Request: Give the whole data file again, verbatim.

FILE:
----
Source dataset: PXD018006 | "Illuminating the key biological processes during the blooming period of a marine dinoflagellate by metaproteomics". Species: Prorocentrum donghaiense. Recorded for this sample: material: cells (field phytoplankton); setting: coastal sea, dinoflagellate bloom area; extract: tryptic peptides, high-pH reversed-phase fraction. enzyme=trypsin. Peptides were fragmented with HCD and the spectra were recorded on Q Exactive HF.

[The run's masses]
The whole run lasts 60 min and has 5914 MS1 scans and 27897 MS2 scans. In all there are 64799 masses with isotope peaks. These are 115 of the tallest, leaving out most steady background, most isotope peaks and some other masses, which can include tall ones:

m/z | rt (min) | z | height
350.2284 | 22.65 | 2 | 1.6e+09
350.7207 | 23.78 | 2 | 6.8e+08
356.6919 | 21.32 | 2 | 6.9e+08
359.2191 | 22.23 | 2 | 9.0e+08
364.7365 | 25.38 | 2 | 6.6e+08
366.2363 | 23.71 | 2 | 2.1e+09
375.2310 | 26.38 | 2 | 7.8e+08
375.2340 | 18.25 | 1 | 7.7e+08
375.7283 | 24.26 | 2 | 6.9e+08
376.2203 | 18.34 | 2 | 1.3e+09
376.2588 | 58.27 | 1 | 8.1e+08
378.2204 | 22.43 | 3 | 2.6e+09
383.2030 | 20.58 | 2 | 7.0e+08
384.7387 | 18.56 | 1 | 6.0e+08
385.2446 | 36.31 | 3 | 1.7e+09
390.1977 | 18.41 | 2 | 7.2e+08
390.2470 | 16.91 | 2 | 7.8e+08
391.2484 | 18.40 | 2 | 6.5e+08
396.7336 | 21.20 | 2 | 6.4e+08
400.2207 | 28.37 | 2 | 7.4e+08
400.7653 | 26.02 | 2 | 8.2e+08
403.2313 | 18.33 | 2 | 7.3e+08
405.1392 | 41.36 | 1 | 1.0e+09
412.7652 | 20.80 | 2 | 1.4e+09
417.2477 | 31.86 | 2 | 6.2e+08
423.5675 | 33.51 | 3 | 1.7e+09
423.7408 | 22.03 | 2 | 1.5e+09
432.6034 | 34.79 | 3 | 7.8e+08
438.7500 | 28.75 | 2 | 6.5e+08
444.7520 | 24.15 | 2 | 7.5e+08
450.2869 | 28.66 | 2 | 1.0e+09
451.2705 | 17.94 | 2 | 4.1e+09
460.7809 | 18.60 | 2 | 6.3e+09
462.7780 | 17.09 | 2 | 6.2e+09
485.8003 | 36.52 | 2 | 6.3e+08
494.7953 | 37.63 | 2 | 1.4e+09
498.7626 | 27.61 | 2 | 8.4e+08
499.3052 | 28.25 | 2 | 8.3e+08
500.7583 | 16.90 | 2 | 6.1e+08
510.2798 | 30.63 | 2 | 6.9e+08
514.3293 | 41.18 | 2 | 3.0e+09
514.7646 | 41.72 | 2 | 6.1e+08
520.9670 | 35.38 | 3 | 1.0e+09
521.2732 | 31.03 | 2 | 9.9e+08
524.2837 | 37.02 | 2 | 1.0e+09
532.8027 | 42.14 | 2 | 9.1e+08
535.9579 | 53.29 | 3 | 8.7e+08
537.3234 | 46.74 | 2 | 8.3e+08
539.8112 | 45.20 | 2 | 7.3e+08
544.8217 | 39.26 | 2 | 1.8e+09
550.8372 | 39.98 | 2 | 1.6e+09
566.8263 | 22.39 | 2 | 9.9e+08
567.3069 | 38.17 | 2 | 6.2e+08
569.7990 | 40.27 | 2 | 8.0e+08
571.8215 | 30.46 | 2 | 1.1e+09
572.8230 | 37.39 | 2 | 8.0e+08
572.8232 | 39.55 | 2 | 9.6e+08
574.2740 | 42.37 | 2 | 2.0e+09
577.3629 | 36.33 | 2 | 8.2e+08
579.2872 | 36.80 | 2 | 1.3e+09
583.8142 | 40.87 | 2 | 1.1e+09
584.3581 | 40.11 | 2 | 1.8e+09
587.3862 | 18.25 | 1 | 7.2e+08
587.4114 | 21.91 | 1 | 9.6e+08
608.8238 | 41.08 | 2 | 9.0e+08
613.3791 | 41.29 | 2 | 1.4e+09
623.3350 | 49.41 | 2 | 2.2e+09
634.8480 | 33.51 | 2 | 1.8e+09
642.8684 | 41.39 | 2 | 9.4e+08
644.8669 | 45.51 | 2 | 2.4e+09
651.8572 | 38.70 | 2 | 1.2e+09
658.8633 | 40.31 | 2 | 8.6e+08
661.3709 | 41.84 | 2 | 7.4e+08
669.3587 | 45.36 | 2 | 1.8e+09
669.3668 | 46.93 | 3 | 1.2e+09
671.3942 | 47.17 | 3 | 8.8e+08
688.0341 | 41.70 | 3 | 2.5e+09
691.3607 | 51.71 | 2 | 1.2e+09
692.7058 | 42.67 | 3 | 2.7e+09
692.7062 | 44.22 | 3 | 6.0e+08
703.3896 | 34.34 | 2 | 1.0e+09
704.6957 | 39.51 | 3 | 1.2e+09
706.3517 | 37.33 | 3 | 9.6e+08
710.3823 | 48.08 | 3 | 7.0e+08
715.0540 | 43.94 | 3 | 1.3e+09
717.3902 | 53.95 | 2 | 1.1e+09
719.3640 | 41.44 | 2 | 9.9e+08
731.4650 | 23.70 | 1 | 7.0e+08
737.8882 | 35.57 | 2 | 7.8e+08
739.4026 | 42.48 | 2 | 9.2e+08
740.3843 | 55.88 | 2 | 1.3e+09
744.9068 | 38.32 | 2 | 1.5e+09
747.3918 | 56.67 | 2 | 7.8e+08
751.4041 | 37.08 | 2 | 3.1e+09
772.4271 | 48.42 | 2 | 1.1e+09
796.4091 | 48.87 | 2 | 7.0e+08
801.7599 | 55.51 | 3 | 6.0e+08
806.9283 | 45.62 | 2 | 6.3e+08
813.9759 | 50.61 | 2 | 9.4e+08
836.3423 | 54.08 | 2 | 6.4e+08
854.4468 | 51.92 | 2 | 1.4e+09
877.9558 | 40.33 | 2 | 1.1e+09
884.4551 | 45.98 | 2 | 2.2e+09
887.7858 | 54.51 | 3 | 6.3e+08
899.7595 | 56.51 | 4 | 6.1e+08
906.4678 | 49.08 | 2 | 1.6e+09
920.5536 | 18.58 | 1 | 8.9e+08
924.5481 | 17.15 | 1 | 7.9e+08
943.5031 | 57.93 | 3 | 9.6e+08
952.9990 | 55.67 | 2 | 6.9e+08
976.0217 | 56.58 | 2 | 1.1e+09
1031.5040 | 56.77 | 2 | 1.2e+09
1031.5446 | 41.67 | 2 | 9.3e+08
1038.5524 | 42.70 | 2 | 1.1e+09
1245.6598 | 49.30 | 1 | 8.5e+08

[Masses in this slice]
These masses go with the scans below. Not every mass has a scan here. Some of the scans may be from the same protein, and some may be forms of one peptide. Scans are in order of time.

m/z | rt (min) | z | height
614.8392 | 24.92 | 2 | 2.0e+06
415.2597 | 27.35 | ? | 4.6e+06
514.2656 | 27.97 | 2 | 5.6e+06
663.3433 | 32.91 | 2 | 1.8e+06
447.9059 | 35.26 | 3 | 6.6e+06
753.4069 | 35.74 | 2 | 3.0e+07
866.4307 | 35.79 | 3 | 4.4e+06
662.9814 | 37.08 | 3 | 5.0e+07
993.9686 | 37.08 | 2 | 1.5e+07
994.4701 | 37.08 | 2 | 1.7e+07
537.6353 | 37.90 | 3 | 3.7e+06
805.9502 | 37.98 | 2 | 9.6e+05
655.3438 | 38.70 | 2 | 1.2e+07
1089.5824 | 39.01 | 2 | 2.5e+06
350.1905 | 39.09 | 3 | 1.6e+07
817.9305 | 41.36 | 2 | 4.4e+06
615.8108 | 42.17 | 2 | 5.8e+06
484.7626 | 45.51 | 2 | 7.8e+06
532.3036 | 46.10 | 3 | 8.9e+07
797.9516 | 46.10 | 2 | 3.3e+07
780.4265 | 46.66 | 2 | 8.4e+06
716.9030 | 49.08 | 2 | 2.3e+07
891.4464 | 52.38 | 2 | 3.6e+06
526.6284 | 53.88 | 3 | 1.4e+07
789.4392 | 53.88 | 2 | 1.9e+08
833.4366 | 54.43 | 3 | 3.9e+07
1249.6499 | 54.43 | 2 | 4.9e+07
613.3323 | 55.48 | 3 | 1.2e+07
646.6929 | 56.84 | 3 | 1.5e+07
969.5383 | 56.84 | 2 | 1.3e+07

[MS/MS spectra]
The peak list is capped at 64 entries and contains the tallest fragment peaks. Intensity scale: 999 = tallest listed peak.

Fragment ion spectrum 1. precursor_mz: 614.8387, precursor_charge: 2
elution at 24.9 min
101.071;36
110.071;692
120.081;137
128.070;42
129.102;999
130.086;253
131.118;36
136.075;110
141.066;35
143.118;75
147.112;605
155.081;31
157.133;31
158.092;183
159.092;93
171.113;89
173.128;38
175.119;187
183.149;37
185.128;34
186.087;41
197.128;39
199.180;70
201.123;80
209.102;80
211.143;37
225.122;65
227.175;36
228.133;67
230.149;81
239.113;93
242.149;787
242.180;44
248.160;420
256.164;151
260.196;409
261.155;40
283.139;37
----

Source dataset: PXD018006 | "Illuminating the key biological processes during the blooming period of a marine dinoflagellate by metaproteomics". Species: Prorocentrum donghaiense. Recorded for this sample: material: cells (field phytoplankton); setting: coastal sea, dinoflagellate bloom area; extract: tryptic peptides, high-pH reversed-phase fraction. enzyme=trypsin. Peptides were fragmented with HCD and the spectra were recorded on Q Exactive HF.

[The run's masses]
The whole run lasts 60 min and has 5914 MS1 scans and 27897 MS2 scans. In all there are 64799 masses with isotope peaks. These are 115 of the tallest, leaving out most steady background, most isotope peaks and some other masses, which can include tall ones:

m/z | rt (min) | z | height
350.2284 | 22.65 | 2 | 1.6e+09
350.7207 | 23.78 | 2 | 6.8e+08
356.6919 | 21.32 | 2 | 6.9e+08
359.2191 | 22.23 | 2 | 9.0e+08
364.7365 | 25.38 | 2 | 6.6e+08
366.2363 | 23.71 | 2 | 2.1e+09
375.2310 | 26.38 | 2 | 7.8e+08
375.2340 | 18.25 | 1 | 7.7e+08
375.7283 | 24.26 | 2 | 6.9e+08
376.2203 | 18.34 | 2 | 1.3e+09
376.2588 | 58.27 | 1 | 8.1e+08
378.2204 | 22.43 | 3 | 2.6e+09
383.2030 | 20.58 | 2 | 7.0e+08
384.7387 | 18.56 | 1 | 6.0e+08
385.2446 | 36.31 | 3 | 1.7e+09
390.1977 | 18.41 | 2 | 7.2e+08
390.2470 | 16.91 | 2 | 7.8e+08
391.2484 | 18.40 | 2 | 6.5e+08
396.7336 | 21.20 | 2 | 6.4e+08
400.2207 | 28.37 | 2 | 7.4e+08
400.7653 | 26.02 | 2 | 8.2e+08
403.2313 | 18.33 | 2 | 7.3e+08
405.1392 | 41.36 | 1 | 1.0e+09
412.7652 | 20.80 | 2 | 1.4e+09
417.2477 | 31.86 | 2 | 6.2e+08
423.5675 | 33.51 | 3 | 1.7e+09
423.7408 | 22.03 | 2 | 1.5e+09
432.6034 | 34.79 | 3 | 7.8e+08
438.7500 | 28.75 | 2 | 6.5e+08
444.7520 | 24.15 | 2 | 7.5e+08
450.2869 | 28.66 | 2 | 1.0e+09
451.2705 | 17.94 | 2 | 4.1e+09
460.7809 | 18.60 | 2 | 6.3e+09
462.7780 | 17.09 | 2 | 6.2e+09
485.8003 | 36.52 | 2 | 6.3e+08
494.7953 | 37.63 | 2 | 1.4e+09
498.7626 | 27.61 | 2 | 8.4e+08
499.3052 | 28.25 | 2 | 8.3e+08
500.7583 | 16.90 | 2 | 6.1e+08
510.2798 | 30.63 | 2 | 6.9e+08
514.3293 | 41.18 | 2 | 3.0e+09
514.7646 | 41.72 | 2 | 6.1e+08
520.9670 | 35.38 | 3 | 1.0e+09
521.2732 | 31.03 | 2 | 9.9e+08
524.2837 | 37.02 | 2 | 1.0e+09
532.8027 | 42.14 | 2 | 9.1e+08
535.9579 | 53.29 | 3 | 8.7e+08
537.3234 | 46.74 | 2 | 8.3e+08
539.8112 | 45.20 | 2 | 7.3e+08
544.8217 | 39.26 | 2 | 1.8e+09
550.8372 | 39.98 | 2 | 1.6e+09
566.8263 | 22.39 | 2 | 9.9e+08
567.3069 | 38.17 | 2 | 6.2e+08
569.7990 | 40.27 | 2 | 8.0e+08
571.8215 | 30.46 | 2 | 1.1e+09
572.8230 | 37.39 | 2 | 8.0e+08
572.8232 | 39.55 | 2 | 9.6e+08
574.2740 | 42.37 | 2 | 2.0e+09
577.3629 | 36.33 | 2 | 8.2e+08
579.2872 | 36.80 | 2 | 1.3e+09
583.8142 | 40.87 | 2 | 1.1e+09
584.3581 | 40.11 | 2 | 1.8e+09
587.3862 | 18.25 | 1 | 7.2e+08
587.4114 | 21.91 | 1 | 9.6e+08
608.8238 | 41.08 | 2 | 9.0e+08
613.3791 | 41.29 | 2 | 1.4e+09
623.3350 | 49.41 | 2 | 2.2e+09
634.8480 | 33.51 | 2 | 1.8e+09
642.8684 | 41.39 | 2 | 9.4e+08
644.8669 | 45.51 | 2 | 2.4e+09
651.8572 | 38.70 | 2 | 1.2e+09
658.8633 | 40.31 | 2 | 8.6e+08
661.3709 | 41.84 | 2 | 7.4e+08
669.3587 | 45.36 | 2 | 1.8e+09
669.3668 | 46.93 | 3 | 1.2e+09
671.3942 | 47.17 | 3 | 8.8e+08
688.0341 | 41.70 | 3 | 2.5e+09
691.3607 | 51.71 | 2 | 1.2e+09
692.7058 | 42.67 | 3 | 2.7e+09
692.7062 | 44.22 | 3 | 6.0e+08
703.3896 | 34.34 | 2 | 1.0e+09
704.6957 | 39.51 | 3 | 1.2e+09
706.3517 | 37.33 | 3 | 9.6e+08
710.3823 | 48.08 | 3 | 7.0e+08
715.0540 | 43.94 | 3 | 1.3e+09
717.3902 | 53.95 | 2 | 1.1e+09
719.3640 | 41.44 | 2 | 9.9e+08
731.4650 | 23.70 | 1 | 7.0e+08
737.8882 | 35.57 | 2 | 7.8e+08
739.4026 | 42.48 | 2 | 9.2e+08
740.3843 | 55.88 | 2 | 1.3e+09
744.9068 | 38.32 | 2 | 1.5e+09
747.3918 | 56.67 | 2 | 7.8e+08
751.4041 | 37.08 | 2 | 3.1e+09
772.4271 | 48.42 | 2 | 1.1e+09
796.4091 | 48.87 | 2 | 7.0e+08
801.7599 | 55.51 | 3 | 6.0e+08
806.9283 | 45.62 | 2 | 6.3e+08
813.9759 | 50.61 | 2 | 9.4e+08
836.3423 | 54.08 | 2 | 6.4e+08
854.4468 | 51.92 | 2 | 1.4e+09
877.9558 | 40.33 | 2 | 1.1e+09
884.4551 | 45.98 | 2 | 2.2e+09
887.7858 | 54.51 | 3 | 6.3e+08
899.7595 | 56.51 | 4 | 6.1e+08
906.4678 | 49.08 | 2 | 1.6e+09
920.5536 | 18.58 | 1 | 8.9e+08
924.5481 | 17.15 | 1 | 7.9e+08
943.5031 | 57.93 | 3 | 9.6e+08
952.9990 | 55.67 | 2 | 6.9e+08
976.0217 | 56.58 | 2 | 1.1e+09
1031.5040 | 56.77 | 2 | 1.2e+09
1031.5446 | 41.67 | 2 | 9.3e+08
1038.5524 | 42.70 | 2 | 1.1e+09
1245.6598 | 49.30 | 1 | 8.5e+08

[Masses in this slice]
These masses go with the scans below. Not every mass has a scan here. Some of the scans may be from the same protein, and some may be forms of one peptide. Scans are in order of time.

m/z | rt (min) | z | height
614.8392 | 24.92 | 2 | 2.0e+06
415.2597 | 27.35 | ? | 4.6e+06
514.2656 | 27.97 | 2 | 5.6e+06
663.3433 | 32.91 | 2 | 1.8e+06
447.9059 | 35.26 | 3 | 6.6e+06
753.4069 | 35.74 | 2 | 3.0e+07
866.4307 | 35.79 | 3 | 4.4e+06
662.9814 | 37.08 | 3 | 5.0e+07
993.9686 | 37.08 | 2 | 1.5e+07
994.4701 | 37.08 | 2 | 1.7e+07
537.6353 | 37.90 | 3 | 3.7e+06
805.9502 | 37.98 | 2 | 9.6e+05
655.3438 | 38.70 | 2 | 1.2e+07
1089.5824 | 39.01 | 2 | 2.5e+06
350.1905 | 39.09 | 3 | 1.6e+07
817.9305 | 41.36 | 2 | 4.4e+06
615.8108 | 42.17 | 2 | 5.8e+06
484.7626 | 45.51 | 2 | 7.8e+06
532.3036 | 46.10 | 3 | 8.9e+07
797.9516 | 46.10 | 2 | 3.3e+07
780.4265 | 46.66 | 2 | 8.4e+06
716.9030 | 49.08 | 2 | 2.3e+07
891.4464 | 52.38 | 2 | 3.6e+06
526.6284 | 53.88 | 3 | 1.4e+07
789.4392 | 53.88 | 2 | 1.9e+08
833.4366 | 54.43 | 3 | 3.9e+07
1249.6499 | 54.43 | 2 | 4.9e+07
613.3323 | 55.48 | 3 | 1.2e+07
646.6929 | 56.84 | 3 | 1.5e+07
969.5383 | 56.84 | 2 | 1.3e+07

[MS/MS spectra]
The peak list is capped at 64 entries and contains the tallest fragment peaks. Intensity scale: 999 = tallest listed peak.

Fragment ion spectrum 1. precursor_mz: 614.8387, precursor_charge: 2
elution at 24.9 min
101.071;36
110.071;692
120.081;137
128.070;42
129.102;999
130.086;253
131.118;36
136.075;110
141.066;35
143.118;75
147.112;605
155.081;31
157.133;31
158.092;183
159.092;93
171.113;89
173.128;38
175.119;187
183.149;37
185.128;34
186.087;41
197.128;39
199.180;70
201.123;80
209.102;80
211.143;37
225.122;65
227.175;36
228.133;67
230.149;81
239.113;93
242.149;787
242.180;44
248.160;420
256.164;151
260.196;409
261.155;40
283.139;37